The simple fix is to move to one system. The ongoing management systems available today can integrate all types of locks in a building (or even across multiple buildings), and they can be implemented in a way that utilizes a cloud environment so that facility managers don’t always need to be onsite to manage access control.

For dense urban areas, this is increasingly valuable as management companies with multiple buildings can manage access control from a single location, further reducing the cost on workforce overhead.

Check your credentials — A hidden cost for many buildings is the ongoing cost of managing physical brass keys. The management of the keys — both for staff and during resident move in and out — can become cumbersome and add significantly to operational costs. Further, lost or stolen keys create significant security risk and labor implications to re-key up to a building full of keyed locks.

Solutions to this include the use of mobile credentials or the use of physical credentials that are digitally managed. In both scenarios you can provide someone with credential-based access permissions during a lease signing that may only be active at a certain date. For example, on their move-in date, thus streamlining the process and removing an additional administration activity.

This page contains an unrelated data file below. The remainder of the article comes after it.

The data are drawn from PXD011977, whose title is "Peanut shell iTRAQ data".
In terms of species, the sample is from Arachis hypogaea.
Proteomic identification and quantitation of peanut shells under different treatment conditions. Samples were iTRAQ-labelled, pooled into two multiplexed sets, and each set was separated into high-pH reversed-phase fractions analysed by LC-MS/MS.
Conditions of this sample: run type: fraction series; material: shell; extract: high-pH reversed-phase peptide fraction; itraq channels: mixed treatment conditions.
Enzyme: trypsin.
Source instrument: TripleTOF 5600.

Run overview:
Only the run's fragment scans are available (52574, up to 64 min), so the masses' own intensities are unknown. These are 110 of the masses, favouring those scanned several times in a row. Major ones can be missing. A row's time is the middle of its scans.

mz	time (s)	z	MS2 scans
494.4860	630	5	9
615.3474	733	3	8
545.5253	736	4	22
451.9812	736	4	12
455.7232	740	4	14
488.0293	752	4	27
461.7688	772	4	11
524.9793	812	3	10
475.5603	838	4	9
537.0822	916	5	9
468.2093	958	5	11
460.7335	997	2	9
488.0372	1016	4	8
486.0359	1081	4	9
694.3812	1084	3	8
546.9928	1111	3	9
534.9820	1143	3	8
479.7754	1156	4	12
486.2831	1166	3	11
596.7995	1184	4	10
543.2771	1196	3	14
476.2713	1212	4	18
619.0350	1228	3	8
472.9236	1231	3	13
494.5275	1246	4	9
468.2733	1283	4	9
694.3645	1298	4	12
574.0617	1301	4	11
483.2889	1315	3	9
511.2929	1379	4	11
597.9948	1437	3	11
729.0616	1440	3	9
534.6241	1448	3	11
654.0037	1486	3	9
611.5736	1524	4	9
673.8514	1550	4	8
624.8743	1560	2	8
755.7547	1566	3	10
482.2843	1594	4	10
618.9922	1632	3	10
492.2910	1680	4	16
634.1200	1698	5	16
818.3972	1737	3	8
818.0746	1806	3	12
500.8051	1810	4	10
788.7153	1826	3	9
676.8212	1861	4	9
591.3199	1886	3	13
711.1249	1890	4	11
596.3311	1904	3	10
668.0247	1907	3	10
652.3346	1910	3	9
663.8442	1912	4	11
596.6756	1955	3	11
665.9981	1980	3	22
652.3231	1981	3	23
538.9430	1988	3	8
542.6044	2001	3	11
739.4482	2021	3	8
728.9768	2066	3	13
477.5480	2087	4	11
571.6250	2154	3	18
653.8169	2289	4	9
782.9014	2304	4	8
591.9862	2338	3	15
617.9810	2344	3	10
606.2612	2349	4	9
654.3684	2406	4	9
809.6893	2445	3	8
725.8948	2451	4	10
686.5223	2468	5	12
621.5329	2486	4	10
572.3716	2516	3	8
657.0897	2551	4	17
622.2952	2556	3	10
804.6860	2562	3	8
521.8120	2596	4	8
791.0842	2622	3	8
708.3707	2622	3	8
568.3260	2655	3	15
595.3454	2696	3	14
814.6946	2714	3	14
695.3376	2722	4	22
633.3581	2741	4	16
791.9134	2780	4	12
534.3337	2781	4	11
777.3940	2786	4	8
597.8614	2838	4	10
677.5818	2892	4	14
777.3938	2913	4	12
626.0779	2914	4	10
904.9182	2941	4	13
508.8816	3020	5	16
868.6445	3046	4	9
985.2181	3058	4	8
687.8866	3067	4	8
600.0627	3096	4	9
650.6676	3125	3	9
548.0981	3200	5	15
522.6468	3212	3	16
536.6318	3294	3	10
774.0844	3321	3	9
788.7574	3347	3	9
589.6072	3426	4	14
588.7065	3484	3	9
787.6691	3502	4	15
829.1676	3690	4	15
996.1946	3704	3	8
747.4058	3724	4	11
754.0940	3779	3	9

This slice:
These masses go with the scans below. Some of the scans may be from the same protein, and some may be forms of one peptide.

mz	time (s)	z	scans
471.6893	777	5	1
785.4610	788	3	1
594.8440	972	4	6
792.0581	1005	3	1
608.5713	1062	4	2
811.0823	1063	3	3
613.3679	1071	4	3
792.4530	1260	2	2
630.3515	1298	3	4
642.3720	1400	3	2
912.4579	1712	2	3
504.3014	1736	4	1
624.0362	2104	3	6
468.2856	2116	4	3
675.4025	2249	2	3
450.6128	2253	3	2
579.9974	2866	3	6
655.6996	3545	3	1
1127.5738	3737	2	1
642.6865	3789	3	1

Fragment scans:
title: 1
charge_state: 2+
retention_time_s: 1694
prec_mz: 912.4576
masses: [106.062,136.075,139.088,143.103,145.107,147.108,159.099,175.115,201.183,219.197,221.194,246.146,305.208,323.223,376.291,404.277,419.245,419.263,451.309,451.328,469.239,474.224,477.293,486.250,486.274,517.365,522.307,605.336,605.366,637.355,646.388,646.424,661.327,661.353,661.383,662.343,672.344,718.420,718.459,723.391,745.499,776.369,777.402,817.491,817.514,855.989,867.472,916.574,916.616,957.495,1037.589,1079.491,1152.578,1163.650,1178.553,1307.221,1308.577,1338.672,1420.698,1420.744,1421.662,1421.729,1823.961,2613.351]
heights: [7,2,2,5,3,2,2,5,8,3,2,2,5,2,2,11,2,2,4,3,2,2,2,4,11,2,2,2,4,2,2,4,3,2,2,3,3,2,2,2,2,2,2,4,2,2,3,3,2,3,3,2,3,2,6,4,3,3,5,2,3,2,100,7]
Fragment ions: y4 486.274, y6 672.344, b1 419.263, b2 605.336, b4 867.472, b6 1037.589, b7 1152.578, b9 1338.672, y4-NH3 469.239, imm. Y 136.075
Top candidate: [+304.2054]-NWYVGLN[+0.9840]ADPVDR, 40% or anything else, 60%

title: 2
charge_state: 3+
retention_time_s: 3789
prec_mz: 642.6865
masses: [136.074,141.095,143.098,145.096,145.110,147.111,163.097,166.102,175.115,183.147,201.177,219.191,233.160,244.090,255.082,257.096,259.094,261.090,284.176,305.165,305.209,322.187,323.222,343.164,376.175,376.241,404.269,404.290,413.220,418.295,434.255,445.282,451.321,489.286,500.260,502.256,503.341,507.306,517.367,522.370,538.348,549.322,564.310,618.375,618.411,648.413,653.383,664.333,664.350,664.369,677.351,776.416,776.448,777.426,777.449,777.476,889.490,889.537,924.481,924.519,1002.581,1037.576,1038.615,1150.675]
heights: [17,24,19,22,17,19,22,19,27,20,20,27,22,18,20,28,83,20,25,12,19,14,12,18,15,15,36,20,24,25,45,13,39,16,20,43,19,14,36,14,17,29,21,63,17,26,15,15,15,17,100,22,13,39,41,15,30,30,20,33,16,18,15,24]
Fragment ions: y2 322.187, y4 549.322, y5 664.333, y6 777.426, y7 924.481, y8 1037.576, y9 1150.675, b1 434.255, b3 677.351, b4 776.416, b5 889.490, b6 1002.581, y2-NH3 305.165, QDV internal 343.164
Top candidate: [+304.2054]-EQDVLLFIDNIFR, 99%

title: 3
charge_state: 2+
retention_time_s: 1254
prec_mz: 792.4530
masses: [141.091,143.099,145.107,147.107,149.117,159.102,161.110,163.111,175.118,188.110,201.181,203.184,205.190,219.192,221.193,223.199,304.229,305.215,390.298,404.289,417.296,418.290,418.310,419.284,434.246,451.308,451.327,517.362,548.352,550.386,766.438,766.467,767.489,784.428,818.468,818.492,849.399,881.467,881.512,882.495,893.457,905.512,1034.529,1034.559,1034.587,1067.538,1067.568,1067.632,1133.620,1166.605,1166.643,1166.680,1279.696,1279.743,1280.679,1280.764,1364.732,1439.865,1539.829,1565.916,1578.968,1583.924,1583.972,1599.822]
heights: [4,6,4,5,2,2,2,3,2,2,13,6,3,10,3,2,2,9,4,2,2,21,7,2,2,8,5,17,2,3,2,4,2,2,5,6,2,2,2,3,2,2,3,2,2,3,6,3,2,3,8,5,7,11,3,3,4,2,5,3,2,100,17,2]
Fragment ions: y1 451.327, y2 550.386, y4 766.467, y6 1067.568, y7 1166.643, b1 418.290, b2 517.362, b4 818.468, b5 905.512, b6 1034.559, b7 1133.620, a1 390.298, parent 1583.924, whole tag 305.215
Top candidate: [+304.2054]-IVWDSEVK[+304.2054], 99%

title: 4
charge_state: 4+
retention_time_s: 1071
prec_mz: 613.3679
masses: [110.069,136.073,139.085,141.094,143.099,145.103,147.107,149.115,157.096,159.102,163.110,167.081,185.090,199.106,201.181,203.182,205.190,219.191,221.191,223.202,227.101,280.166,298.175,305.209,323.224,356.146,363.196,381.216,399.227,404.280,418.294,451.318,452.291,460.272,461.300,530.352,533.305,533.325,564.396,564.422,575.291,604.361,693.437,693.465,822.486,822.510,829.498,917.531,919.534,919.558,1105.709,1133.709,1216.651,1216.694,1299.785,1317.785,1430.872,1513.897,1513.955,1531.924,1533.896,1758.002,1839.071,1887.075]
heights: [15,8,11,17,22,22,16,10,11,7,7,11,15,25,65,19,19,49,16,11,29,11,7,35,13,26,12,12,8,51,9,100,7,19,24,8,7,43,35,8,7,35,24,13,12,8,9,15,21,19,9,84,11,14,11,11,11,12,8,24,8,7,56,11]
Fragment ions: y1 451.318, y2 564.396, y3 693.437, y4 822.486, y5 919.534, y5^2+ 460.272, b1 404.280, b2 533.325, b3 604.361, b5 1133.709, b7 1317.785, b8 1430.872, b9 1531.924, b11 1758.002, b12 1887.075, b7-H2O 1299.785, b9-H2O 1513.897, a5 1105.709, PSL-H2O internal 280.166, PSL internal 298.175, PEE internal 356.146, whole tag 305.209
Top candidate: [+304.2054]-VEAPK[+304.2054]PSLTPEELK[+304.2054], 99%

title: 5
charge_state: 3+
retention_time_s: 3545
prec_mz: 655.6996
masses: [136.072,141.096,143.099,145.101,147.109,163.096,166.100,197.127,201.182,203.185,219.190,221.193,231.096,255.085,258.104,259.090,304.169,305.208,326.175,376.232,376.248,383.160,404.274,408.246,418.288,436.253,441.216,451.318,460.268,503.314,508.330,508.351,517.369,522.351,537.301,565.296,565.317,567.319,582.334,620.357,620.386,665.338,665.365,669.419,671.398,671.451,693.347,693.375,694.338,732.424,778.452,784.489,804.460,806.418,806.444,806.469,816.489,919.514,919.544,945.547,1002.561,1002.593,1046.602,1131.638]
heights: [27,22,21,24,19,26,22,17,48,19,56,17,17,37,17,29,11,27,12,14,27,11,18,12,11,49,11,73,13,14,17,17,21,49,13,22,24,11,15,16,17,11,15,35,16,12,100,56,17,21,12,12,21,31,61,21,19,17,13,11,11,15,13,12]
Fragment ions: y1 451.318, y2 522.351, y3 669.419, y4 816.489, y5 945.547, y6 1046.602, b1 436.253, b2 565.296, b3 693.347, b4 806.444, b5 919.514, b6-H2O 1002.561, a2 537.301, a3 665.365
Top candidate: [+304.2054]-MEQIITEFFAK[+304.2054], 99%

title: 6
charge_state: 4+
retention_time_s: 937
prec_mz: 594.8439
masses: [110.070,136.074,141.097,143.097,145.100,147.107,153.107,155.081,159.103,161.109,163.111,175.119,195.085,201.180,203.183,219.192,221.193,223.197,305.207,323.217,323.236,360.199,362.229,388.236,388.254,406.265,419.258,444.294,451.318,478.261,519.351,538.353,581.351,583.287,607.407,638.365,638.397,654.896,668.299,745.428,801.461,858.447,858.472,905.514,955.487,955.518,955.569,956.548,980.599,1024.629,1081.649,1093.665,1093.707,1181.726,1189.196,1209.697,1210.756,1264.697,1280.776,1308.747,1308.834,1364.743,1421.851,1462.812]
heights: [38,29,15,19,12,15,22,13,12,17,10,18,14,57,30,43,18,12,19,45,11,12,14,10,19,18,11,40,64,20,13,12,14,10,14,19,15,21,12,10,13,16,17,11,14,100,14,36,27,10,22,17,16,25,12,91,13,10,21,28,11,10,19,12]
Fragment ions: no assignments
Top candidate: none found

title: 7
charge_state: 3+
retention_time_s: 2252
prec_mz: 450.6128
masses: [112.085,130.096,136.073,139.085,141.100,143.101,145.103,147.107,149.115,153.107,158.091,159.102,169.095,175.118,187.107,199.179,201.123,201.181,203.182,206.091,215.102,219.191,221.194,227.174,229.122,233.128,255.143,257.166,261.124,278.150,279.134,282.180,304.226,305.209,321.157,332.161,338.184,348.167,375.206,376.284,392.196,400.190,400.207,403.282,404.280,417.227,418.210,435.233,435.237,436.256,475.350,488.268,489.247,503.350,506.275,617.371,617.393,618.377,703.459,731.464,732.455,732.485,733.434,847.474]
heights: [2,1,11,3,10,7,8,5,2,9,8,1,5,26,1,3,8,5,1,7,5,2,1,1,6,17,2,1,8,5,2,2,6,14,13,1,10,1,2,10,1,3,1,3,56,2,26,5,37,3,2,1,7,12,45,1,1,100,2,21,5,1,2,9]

Interoperability — There are several physical control platforms such as Z-Wave that integrate with other systems within a building. Providing a lock with these capabilities allow building owners to connect with thermostats and lighting, among other Internet of Things (IoT) offerings. This is a great selling point for potential renters, but it also provides the building management with additional control over vacancy management.

Easily ensuring that a manager can reduce a vacant unit’s energy consumption works as part of a building’s larger ecosystem and provides additional ROI.